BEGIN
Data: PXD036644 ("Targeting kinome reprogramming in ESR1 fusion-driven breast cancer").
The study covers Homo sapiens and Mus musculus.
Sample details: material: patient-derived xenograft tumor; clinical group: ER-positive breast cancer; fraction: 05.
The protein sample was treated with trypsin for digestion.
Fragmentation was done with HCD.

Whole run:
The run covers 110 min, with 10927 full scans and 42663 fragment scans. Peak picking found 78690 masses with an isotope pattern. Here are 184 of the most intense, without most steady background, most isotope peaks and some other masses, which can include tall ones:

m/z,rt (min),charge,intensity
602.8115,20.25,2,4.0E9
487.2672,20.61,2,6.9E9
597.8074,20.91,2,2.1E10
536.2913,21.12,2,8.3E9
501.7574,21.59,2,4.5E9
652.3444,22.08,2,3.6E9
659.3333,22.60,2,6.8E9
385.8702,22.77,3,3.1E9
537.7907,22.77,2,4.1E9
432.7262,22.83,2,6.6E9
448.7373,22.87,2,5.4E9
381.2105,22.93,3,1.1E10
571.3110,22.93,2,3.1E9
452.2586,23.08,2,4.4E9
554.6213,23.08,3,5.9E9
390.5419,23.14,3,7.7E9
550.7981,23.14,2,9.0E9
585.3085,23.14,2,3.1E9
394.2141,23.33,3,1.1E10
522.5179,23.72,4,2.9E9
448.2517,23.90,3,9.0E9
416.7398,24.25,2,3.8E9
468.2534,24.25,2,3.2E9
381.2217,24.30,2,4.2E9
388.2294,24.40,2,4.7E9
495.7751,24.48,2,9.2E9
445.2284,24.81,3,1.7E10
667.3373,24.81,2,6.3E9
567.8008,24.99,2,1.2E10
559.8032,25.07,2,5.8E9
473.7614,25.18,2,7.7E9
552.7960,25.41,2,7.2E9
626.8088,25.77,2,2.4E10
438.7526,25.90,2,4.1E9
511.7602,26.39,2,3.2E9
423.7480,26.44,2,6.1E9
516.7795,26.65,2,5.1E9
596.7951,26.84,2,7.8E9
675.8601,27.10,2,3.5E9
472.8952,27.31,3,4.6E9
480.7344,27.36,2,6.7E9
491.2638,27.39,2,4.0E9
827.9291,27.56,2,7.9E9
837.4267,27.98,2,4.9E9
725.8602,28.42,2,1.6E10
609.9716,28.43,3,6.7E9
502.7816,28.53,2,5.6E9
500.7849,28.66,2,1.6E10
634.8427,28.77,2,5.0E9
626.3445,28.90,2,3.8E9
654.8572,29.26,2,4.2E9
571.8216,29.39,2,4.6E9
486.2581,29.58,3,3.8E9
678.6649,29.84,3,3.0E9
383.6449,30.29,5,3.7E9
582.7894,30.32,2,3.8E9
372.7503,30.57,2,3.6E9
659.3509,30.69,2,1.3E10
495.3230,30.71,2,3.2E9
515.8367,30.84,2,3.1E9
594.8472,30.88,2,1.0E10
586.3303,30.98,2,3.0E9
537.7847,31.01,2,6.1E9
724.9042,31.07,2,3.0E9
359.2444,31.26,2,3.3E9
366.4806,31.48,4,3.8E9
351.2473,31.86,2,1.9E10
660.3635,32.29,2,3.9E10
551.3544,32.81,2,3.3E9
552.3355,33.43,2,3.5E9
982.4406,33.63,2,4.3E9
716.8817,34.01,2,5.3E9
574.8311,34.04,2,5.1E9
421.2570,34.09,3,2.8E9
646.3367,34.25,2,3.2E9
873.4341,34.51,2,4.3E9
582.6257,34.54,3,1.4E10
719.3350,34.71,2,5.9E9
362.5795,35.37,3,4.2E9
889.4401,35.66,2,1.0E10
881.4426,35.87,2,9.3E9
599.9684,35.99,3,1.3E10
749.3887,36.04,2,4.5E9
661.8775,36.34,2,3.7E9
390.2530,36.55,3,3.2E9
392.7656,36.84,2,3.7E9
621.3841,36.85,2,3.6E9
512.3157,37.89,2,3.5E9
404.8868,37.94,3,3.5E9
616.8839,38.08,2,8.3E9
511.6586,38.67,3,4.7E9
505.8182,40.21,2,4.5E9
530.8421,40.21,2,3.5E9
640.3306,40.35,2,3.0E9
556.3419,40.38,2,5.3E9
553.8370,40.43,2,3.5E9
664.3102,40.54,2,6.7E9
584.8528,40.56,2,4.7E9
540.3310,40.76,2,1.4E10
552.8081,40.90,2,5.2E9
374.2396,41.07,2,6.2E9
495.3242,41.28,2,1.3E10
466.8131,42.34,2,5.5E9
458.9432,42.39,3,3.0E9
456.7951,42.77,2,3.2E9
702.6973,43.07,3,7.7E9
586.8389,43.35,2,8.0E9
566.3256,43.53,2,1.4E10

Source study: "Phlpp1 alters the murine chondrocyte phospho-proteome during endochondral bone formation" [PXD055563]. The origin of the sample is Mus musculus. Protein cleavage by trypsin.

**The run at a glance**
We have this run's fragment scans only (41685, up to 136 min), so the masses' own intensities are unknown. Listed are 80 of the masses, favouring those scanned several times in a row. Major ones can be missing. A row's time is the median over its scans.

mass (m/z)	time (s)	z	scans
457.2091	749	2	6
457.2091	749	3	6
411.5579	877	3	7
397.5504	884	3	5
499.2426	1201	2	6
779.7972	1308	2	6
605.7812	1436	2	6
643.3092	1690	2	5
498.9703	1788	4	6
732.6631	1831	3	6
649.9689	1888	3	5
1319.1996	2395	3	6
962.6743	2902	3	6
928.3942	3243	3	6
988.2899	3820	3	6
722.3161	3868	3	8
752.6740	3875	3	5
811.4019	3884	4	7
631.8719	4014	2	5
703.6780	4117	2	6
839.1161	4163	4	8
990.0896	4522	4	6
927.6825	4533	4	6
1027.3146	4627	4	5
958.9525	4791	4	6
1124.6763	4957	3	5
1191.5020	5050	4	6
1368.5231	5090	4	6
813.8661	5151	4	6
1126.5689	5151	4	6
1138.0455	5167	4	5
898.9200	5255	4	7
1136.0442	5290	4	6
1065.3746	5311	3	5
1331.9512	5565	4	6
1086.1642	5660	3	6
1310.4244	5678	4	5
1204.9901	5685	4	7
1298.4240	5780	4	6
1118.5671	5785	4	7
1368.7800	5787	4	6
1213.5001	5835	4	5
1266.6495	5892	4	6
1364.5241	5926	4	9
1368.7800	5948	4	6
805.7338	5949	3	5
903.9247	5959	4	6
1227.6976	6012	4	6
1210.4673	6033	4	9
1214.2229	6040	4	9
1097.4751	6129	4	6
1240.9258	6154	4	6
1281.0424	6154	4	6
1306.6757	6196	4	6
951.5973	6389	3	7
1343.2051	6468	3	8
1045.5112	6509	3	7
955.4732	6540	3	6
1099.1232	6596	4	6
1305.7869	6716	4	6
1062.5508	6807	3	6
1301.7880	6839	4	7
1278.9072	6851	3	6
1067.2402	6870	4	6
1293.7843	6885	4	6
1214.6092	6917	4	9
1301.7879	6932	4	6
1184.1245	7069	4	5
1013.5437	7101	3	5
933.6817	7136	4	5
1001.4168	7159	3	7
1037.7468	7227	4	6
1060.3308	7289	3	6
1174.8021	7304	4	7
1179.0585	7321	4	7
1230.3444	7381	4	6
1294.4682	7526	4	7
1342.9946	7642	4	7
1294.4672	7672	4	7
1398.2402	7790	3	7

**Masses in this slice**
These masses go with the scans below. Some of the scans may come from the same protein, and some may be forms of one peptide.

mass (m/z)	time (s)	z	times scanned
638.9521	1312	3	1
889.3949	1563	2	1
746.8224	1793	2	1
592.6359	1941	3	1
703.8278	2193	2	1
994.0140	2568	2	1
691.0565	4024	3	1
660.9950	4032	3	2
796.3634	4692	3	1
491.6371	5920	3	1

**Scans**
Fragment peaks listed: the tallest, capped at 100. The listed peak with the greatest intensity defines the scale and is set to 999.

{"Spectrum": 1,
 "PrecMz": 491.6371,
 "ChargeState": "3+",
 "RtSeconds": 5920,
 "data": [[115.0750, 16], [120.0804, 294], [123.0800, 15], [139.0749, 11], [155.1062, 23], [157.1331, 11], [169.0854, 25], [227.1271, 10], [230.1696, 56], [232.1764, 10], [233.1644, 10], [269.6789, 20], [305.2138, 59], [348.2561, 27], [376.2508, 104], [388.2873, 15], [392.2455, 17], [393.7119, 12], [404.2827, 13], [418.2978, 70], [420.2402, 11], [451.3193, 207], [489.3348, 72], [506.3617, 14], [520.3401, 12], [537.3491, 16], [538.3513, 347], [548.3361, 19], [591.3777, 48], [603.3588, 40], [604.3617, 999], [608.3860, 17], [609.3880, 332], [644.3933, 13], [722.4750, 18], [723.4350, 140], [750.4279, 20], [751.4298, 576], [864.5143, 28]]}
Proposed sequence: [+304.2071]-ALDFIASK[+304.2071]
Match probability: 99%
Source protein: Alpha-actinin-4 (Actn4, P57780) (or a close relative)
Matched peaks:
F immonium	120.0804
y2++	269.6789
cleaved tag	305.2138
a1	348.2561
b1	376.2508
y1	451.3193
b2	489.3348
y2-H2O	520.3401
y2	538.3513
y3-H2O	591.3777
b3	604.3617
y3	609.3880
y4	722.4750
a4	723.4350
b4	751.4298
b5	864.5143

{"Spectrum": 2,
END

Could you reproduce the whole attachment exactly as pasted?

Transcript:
Data: PXD036644 ("Targeting kinome reprogramming in ESR1 fusion-driven breast cancer").
The study covers Homo sapiens and Mus musculus.
Sample details: material: patient-derived xenograft tumor; clinical group: ER-positive breast cancer; fraction: 05.
The protein sample was treated with trypsin for digestion.
Fragmentation was done with HCD.

Whole run:
The run covers 110 min, with 10927 full scans and 42663 fragment scans. Peak picking found 78690 masses with an isotope pattern. Here are 184 of the most intense, without most steady background, most isotope peaks and some other masses, which can include tall ones:

m/z,rt (min),charge,intensity
602.8115,20.25,2,4.0E9
487.2672,20.61,2,6.9E9
597.8074,20.91,2,2.1E10
536.2913,21.12,2,8.3E9
501.7574,21.59,2,4.5E9
652.3444,22.08,2,3.6E9
659.3333,22.60,2,6.8E9
385.8702,22.77,3,3.1E9
537.7907,22.77,2,4.1E9
432.7262,22.83,2,6.6E9
448.7373,22.87,2,5.4E9
381.2105,22.93,3,1.1E10
571.3110,22.93,2,3.1E9
452.2586,23.08,2,4.4E9
554.6213,23.08,3,5.9E9
390.5419,23.14,3,7.7E9
550.7981,23.14,2,9.0E9
585.3085,23.14,2,3.1E9
394.2141,23.33,3,1.1E10
522.5179,23.72,4,2.9E9
448.2517,23.90,3,9.0E9
416.7398,24.25,2,3.8E9
468.2534,24.25,2,3.2E9
381.2217,24.30,2,4.2E9
388.2294,24.40,2,4.7E9
495.7751,24.48,2,9.2E9
445.2284,24.81,3,1.7E10
667.3373,24.81,2,6.3E9
567.8008,24.99,2,1.2E10
559.8032,25.07,2,5.8E9
473.7614,25.18,2,7.7E9
552.7960,25.41,2,7.2E9
626.8088,25.77,2,2.4E10
438.7526,25.90,2,4.1E9
511.7602,26.39,2,3.2E9
423.7480,26.44,2,6.1E9
516.7795,26.65,2,5.1E9
596.7951,26.84,2,7.8E9
675.8601,27.10,2,3.5E9
472.8952,27.31,3,4.6E9
480.7344,27.36,2,6.7E9
491.2638,27.39,2,4.0E9
827.9291,27.56,2,7.9E9
837.4267,27.98,2,4.9E9
725.8602,28.42,2,1.6E10
609.9716,28.43,3,6.7E9
502.7816,28.53,2,5.6E9
500.7849,28.66,2,1.6E10
634.8427,28.77,2,5.0E9
626.3445,28.90,2,3.8E9
654.8572,29.26,2,4.2E9
571.8216,29.39,2,4.6E9
486.2581,29.58,3,3.8E9
678.6649,29.84,3,3.0E9
383.6449,30.29,5,3.7E9
582.7894,30.32,2,3.8E9
372.7503,30.57,2,3.6E9
659.3509,30.69,2,1.3E10
495.3230,30.71,2,3.2E9
515.8367,30.84,2,3.1E9
594.8472,30.88,2,1.0E10
586.3303,30.98,2,3.0E9
537.7847,31.01,2,6.1E9
724.9042,31.07,2,3.0E9
359.2444,31.26,2,3.3E9
366.4806,31.48,4,3.8E9
351.2473,31.86,2,1.9E10
660.3635,32.29,2,3.9E10
551.3544,32.81,2,3.3E9
552.3355,33.43,2,3.5E9
982.4406,33.63,2,4.3E9
716.8817,34.01,2,5.3E9
574.8311,34.04,2,5.1E9
421.2570,34.09,3,2.8E9
646.3367,34.25,2,3.2E9
873.4341,34.51,2,4.3E9
582.6257,34.54,3,1.4E10
719.3350,34.71,2,5.9E9
362.5795,35.37,3,4.2E9
889.4401,35.66,2,1.0E10
881.4426,35.87,2,9.3E9
599.9684,35.99,3,1.3E10
749.3887,36.04,2,4.5E9
661.8775,36.34,2,3.7E9
390.2530,36.55,3,3.2E9
392.7656,36.84,2,3.7E9
621.3841,36.85,2,3.6E9
512.3157,37.89,2,3.5E9
404.8868,37.94,3,3.5E9
616.8839,38.08,2,8.3E9
511.6586,38.67,3,4.7E9
505.8182,40.21,2,4.5E9
530.8421,40.21,2,3.5E9
640.3306,40.35,2,3.0E9
556.3419,40.38,2,5.3E9
553.8370,40.43,2,3.5E9
664.3102,40.54,2,6.7E9
584.8528,40.56,2,4.7E9
540.3310,40.76,2,1.4E10
552.8081,40.90,2,5.2E9
374.2396,41.07,2,6.2E9
495.3242,41.28,2,1.3E10
466.8131,42.34,2,5.5E9
458.9432,42.39,3,3.0E9
456.7951,42.77,2,3.2E9
702.6973,43.07,3,7.7E9
586.8389,43.35,2,8.0E9
566.3256,43.53,2,1.4E10

Source study: "Phlpp1 alters the murine chondrocyte phospho-proteome during endochondral bone formation" [PXD055563]. The origin of the sample is Mus musculus. Protein cleavage by trypsin.

**The run at a glance**
We have this run's fragment scans only (41685, up to 136 min), so the masses' own intensities are unknown. Listed are 80 of the masses, favouring those scanned several times in a row. Major ones can be missing. A row's time is the median over its scans.

mass (m/z)	time (s)	z	scans
457.2091	749	2	6
457.2091	749	3	6
411.5579	877	3	7
397.5504	884	3	5
499.2426	1201	2	6
779.7972	1308	2	6
605.7812	1436	2	6
643.3092	1690	2	5
498.9703	1788	4	6
732.6631	1831	3	6
649.9689	1888	3	5
1319.1996	2395	3	6
962.6743	2902	3	6
928.3942	3243	3	6
988.2899	3820	3	6
722.3161	3868	3	8
752.6740	3875	3	5
811.4019	3884	4	7
631.8719	4014	2	5
703.6780	4117	2	6
839.1161	4163	4	8
990.0896	4522	4	6
927.6825	4533	4	6
1027.3146	4627	4	5
958.9525	4791	4	6
1124.6763	4957	3	5
1191.5020	5050	4	6
1368.5231	5090	4	6
813.8661	5151	4	6
1126.5689	5151	4	6
1138.0455	5167	4	5
898.9200	5255	4	7
1136.0442	5290	4	6
1065.3746	5311	3	5
1331.9512	5565	4	6
1086.1642	5660	3	6
1310.4244	5678	4	5
1204.9901	5685	4	7
1298.4240	5780	4	6
1118.5671	5785	4	7
1368.7800	5787	4	6
1213.5001	5835	4	5
1266.6495	5892	4	6
1364.5241	5926	4	9
1368.7800	5948	4	6
805.7338	5949	3	5
903.9247	5959	4	6
1227.6976	6012	4	6
1210.4673	6033	4	9
1214.2229	6040	4	9
1097.4751	6129	4	6
1240.9258	6154	4	6
1281.0424	6154	4	6
1306.6757	6196	4	6
951.5973	6389	3	7
1343.2051	6468	3	8
1045.5112	6509	3	7
955.4732	6540	3	6
1099.1232	6596	4	6
1305.7869	6716	4	6
1062.5508	6807	3	6
1301.7880	6839	4	7
1278.9072	6851	3	6
1067.2402	6870	4	6
1293.7843	6885	4	6
1214.6092	6917	4	9
1301.7879	6932	4	6
1184.1245	7069	4	5
1013.5437	7101	3	5
933.6817	7136	4	5
1001.4168	7159	3	7
1037.7468	7227	4	6
1060.3308	7289	3	6
1174.8021	7304	4	7
1179.0585	7321	4	7
1230.3444	7381	4	6
1294.4682	7526	4	7
1342.9946	7642	4	7
1294.4672	7672	4	7
1398.2402	7790	3	7

**Masses in this slice**
These masses go with the scans below. Some of the scans may come from the same protein, and some may be forms of one peptide.

mass (m/z)	time (s)	z	times scanned
638.9521	1312	3	1
889.3949	1563	2	1
746.8224	1793	2	1
592.6359	1941	3	1
703.8278	2193	2	1
994.0140	2568	2	1
691.0565	4024	3	1
660.9950	4032	3	2
796.3634	4692	3	1
491.6371	5920	3	1

**Scans**
Fragment peaks listed: the tallest, capped at 100. The listed peak with the greatest intensity defines the scale and is set to 999.

{"Spectrum": 1,
 "PrecMz": 491.6371,
 "ChargeState": "3+",
 "RtSeconds": 5920,
 "data": [[115.0750, 16], [120.0804, 294], [123.0800, 15], [139.0749, 11], [155.1062, 23], [157.1331, 11], [169.0854, 25], [227.1271, 10], [230.1696, 56], [232.1764, 10], [233.1644, 10], [269.6789, 20], [305.2138, 59], [348.2561, 27], [376.2508, 104], [388.2873, 15], [392.2455, 17], [393.7119, 12], [404.2827, 13], [418.2978, 70], [420.2402, 11], [451.3193, 207], [489.3348, 72], [506.3617, 14], [520.3401, 12], [537.3491, 16], [538.3513, 347], [548.3361, 19], [591.3777, 48], [603.3588, 40], [604.3617, 999], [608.3860, 17], [609.3880, 332], [644.3933, 13], [722.4750, 18], [723.4350, 140], [750.4279, 20], [751.4298, 576], [864.5143, 28]]}
Proposed sequence: [+304.2071]-ALDFIASK[+304.2071]
Match probability: 99%
Source protein: Alpha-actinin-4 (Actn4, P57780) (or a close relative)
Matched peaks:
F immonium	120.0804
y2++	269.6789
cleaved tag	305.2138
a1	348.2561
b1	376.2508
y1	451.3193
b2	489.3348
y2-H2O	520.3401
y2	538.3513
y3-H2O	591.3777
b3	604.3617
y3	609.3880
y4	722.4750
a4	723.4350
b4	751.4298
b5	864.5143

{"Spectrum": 2,